Scholarly article on topic 'Unprecedented Structural Skins. Experiments towards an Intelligent Tensegrity Skin'

Unprecedented Structural Skins. Experiments towards an Intelligent Tensegrity Skin Academic research paper on "Materials engineering"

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{tensegrity / lightweight / biomimetic / exo-skeletal / "3D printing."}

Abstract of research paper on Materials engineering, author of scientific article — Alberto Campesato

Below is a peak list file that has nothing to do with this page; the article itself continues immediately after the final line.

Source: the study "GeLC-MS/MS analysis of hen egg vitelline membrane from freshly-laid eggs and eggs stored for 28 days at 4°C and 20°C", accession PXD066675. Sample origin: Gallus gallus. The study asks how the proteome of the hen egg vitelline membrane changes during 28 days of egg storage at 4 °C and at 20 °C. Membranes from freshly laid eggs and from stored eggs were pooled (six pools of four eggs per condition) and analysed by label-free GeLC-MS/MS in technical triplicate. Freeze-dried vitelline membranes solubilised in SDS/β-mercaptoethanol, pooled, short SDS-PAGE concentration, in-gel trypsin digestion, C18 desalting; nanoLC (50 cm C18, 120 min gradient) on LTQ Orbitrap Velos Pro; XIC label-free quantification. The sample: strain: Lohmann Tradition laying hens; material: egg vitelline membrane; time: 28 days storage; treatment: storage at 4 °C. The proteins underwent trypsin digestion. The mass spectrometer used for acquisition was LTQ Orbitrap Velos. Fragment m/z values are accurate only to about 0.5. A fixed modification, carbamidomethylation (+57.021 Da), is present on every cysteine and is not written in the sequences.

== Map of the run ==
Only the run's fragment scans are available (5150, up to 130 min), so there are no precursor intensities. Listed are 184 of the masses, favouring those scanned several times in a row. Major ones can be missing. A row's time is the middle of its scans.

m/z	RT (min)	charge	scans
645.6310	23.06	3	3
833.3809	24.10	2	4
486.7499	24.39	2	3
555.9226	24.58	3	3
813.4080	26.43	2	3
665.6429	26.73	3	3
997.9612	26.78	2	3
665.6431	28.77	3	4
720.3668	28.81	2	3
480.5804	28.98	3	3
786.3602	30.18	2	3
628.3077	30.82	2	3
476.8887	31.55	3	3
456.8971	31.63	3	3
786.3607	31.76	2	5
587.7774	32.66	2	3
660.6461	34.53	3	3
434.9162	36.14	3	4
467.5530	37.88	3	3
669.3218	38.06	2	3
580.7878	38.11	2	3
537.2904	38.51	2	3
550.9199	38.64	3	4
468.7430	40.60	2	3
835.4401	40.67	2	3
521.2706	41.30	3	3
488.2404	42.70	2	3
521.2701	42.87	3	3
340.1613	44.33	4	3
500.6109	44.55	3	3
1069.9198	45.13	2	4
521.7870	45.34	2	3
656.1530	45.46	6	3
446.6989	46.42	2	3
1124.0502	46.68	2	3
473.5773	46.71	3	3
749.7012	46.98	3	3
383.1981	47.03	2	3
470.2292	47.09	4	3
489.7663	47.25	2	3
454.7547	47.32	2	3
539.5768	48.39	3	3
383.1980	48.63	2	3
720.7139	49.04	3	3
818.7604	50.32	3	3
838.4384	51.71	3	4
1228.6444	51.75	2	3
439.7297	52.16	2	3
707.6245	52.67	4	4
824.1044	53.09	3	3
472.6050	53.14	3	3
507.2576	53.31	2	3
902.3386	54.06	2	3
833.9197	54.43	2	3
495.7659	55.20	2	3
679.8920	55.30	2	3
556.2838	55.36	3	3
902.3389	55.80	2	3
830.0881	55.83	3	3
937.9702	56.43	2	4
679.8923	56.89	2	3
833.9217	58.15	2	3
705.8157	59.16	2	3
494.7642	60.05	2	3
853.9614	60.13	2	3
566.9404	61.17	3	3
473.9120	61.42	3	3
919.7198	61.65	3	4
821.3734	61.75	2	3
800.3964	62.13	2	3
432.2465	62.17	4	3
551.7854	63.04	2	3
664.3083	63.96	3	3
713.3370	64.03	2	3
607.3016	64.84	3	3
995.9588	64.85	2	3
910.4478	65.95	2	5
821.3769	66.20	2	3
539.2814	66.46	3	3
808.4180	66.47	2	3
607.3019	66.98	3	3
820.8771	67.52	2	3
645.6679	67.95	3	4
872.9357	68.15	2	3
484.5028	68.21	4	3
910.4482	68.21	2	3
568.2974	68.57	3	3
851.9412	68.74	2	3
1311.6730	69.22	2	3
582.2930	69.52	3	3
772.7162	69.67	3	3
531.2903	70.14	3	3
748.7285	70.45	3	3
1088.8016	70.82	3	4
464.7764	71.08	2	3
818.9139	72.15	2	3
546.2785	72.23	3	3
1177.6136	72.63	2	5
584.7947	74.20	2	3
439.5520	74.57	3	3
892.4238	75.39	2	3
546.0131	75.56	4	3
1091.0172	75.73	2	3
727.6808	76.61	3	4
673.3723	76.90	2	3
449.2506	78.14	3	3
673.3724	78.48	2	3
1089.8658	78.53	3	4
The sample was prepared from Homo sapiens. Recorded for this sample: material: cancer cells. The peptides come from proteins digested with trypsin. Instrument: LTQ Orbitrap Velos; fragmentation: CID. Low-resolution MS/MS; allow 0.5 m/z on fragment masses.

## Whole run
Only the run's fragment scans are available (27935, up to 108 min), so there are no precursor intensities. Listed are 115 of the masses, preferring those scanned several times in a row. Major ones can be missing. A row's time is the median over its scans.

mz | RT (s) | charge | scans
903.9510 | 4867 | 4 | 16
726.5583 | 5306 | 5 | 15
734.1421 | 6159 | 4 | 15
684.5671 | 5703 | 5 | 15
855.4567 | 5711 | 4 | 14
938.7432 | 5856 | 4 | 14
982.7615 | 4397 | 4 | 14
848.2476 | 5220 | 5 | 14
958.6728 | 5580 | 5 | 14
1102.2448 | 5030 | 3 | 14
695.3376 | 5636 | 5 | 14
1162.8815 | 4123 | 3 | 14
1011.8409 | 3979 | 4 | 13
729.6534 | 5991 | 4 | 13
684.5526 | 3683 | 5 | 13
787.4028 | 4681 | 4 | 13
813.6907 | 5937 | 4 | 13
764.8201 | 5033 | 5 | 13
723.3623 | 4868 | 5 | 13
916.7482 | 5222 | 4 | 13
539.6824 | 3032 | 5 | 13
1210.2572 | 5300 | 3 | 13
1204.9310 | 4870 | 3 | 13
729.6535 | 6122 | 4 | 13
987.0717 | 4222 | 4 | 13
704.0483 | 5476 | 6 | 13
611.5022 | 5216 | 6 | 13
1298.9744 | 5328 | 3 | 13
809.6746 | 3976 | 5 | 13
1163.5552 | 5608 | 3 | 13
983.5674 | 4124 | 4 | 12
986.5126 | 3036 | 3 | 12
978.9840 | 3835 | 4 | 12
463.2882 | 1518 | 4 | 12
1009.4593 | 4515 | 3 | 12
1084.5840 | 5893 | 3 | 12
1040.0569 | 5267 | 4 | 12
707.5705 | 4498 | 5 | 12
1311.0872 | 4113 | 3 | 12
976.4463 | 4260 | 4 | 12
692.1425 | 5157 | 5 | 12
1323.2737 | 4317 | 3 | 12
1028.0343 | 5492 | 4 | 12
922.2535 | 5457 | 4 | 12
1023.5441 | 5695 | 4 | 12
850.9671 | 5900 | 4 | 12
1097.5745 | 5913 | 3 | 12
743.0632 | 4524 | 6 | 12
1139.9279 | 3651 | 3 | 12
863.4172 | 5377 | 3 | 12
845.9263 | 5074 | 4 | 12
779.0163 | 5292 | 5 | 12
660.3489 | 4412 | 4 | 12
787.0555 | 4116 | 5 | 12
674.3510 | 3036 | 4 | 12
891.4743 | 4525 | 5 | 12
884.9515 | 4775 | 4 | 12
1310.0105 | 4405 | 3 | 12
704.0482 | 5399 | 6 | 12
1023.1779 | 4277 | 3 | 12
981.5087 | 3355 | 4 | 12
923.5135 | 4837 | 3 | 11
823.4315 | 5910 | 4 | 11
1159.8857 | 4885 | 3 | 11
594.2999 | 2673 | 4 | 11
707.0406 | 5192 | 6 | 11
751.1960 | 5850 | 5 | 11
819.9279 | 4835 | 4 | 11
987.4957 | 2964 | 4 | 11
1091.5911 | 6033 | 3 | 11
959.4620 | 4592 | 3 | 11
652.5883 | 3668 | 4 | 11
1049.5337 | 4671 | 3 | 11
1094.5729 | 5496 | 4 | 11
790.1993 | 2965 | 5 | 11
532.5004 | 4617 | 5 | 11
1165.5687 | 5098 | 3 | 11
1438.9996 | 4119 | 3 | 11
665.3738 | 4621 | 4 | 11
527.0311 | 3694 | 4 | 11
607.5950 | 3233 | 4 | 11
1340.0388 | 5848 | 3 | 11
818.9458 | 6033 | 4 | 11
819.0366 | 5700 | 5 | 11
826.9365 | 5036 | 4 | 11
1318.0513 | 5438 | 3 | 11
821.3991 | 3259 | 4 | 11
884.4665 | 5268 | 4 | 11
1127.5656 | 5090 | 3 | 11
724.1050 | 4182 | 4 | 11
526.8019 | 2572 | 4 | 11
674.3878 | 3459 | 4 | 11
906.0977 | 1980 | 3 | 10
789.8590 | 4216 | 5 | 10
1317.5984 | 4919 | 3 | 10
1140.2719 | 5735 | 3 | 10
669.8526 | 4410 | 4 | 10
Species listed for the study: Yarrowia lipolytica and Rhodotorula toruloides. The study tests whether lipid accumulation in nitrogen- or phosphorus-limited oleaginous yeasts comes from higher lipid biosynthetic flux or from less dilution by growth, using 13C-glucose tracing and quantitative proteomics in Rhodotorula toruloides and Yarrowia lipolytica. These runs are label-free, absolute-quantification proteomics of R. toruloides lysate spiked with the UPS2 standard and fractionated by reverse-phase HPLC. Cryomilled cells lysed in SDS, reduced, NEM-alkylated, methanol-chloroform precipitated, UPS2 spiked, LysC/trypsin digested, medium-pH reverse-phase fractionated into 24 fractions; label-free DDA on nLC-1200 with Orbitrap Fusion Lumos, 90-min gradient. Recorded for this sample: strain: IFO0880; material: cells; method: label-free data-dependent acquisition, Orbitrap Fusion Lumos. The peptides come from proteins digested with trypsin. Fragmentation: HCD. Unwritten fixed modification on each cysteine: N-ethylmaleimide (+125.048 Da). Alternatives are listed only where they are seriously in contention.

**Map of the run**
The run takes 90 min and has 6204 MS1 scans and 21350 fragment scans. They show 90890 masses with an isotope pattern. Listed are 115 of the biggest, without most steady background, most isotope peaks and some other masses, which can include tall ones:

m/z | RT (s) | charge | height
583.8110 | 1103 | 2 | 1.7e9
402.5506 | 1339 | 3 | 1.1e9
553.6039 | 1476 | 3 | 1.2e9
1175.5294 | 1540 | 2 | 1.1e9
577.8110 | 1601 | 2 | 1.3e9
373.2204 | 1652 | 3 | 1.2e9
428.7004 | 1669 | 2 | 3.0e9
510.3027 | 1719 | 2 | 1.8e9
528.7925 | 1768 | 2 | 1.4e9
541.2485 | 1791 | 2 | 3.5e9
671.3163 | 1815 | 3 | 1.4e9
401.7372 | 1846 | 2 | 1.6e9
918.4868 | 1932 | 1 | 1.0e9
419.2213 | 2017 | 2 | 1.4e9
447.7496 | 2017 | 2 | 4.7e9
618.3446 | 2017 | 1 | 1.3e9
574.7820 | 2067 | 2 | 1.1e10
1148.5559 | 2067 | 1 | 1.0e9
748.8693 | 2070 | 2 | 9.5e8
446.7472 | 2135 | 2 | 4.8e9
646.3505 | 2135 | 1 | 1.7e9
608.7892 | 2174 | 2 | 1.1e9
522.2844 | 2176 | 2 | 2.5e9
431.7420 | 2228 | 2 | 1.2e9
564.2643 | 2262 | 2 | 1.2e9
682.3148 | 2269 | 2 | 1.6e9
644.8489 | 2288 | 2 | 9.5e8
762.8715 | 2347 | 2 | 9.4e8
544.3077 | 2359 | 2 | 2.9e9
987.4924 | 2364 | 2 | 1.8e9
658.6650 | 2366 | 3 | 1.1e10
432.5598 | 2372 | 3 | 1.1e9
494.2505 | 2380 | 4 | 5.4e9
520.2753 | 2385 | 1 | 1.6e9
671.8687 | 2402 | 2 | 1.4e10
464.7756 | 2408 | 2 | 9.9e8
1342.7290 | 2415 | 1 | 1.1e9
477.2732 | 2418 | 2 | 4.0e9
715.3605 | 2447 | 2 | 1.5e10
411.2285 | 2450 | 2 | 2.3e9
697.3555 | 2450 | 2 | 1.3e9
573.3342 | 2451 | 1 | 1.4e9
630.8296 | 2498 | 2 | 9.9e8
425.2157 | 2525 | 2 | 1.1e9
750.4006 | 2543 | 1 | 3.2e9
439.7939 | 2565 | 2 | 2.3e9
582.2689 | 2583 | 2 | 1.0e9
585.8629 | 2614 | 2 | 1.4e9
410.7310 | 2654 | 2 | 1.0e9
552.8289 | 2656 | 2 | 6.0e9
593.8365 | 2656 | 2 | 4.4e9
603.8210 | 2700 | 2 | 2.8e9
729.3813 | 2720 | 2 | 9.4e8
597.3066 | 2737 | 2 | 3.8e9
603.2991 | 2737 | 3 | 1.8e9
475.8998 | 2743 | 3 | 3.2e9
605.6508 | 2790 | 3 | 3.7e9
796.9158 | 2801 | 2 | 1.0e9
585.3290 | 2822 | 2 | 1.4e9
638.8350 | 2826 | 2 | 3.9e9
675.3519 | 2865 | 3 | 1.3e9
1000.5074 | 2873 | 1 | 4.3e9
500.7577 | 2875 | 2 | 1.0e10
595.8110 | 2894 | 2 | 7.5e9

Abstract Pin-jointed prestressable structures -known as tensegrity systems- have been largely studied for over six decades, untouched in their complexity and fascination. Prior research has marginally offered interactive toolsets to design tensegrity: none without tedious procedures embedded in their resolution. Restrictions in terms of simultaneous design's topology and optimization - aggravated by lacking effective means to automate manufacturing and specially assembly of such system - have greatly disrupted and cornered their current applicability. We present results of unprecedented processes extending tensegrity systems applicability. Employing a novel approach to design's topology and optimization of arbitrary tensegrity systems, we developed means to automatically design and manufacture them. With advantages in tailoring design and production costs, we explore some speculative scenario. Therefore we present experiments towards novel processes and products aimed to revolutionized the market of lightweight structural systems, both in static and dynamic applications. Moving from tensegrity systems and their intrinsic transportability, material-economy, easy manufacture, customization and assembly -the latest expanded within our research- we propose a new standard for structural performing skin. We aim for an intelligent skin: free-form, lightweight, widely adaptable in use, and capable of embedding complex design features and functionalities. Central in addressing economical solutions to nowadays challenging tasks we present our findings, analyzing production processes and potential challenges further suggesting relevant scenarios of pertinence. Highlights: ▶Tensegrity automated production is possible linking design topology, optimization, manufacturing and assembling. ▶Two automated manufacturing approaches are outlined according to scale, functionality and use.▶Injection moulding is nowadays proofed for structural performances, cost competitiveness, easy multifunctional layer implementation.▶3D printing will favor in future robust automated customized production.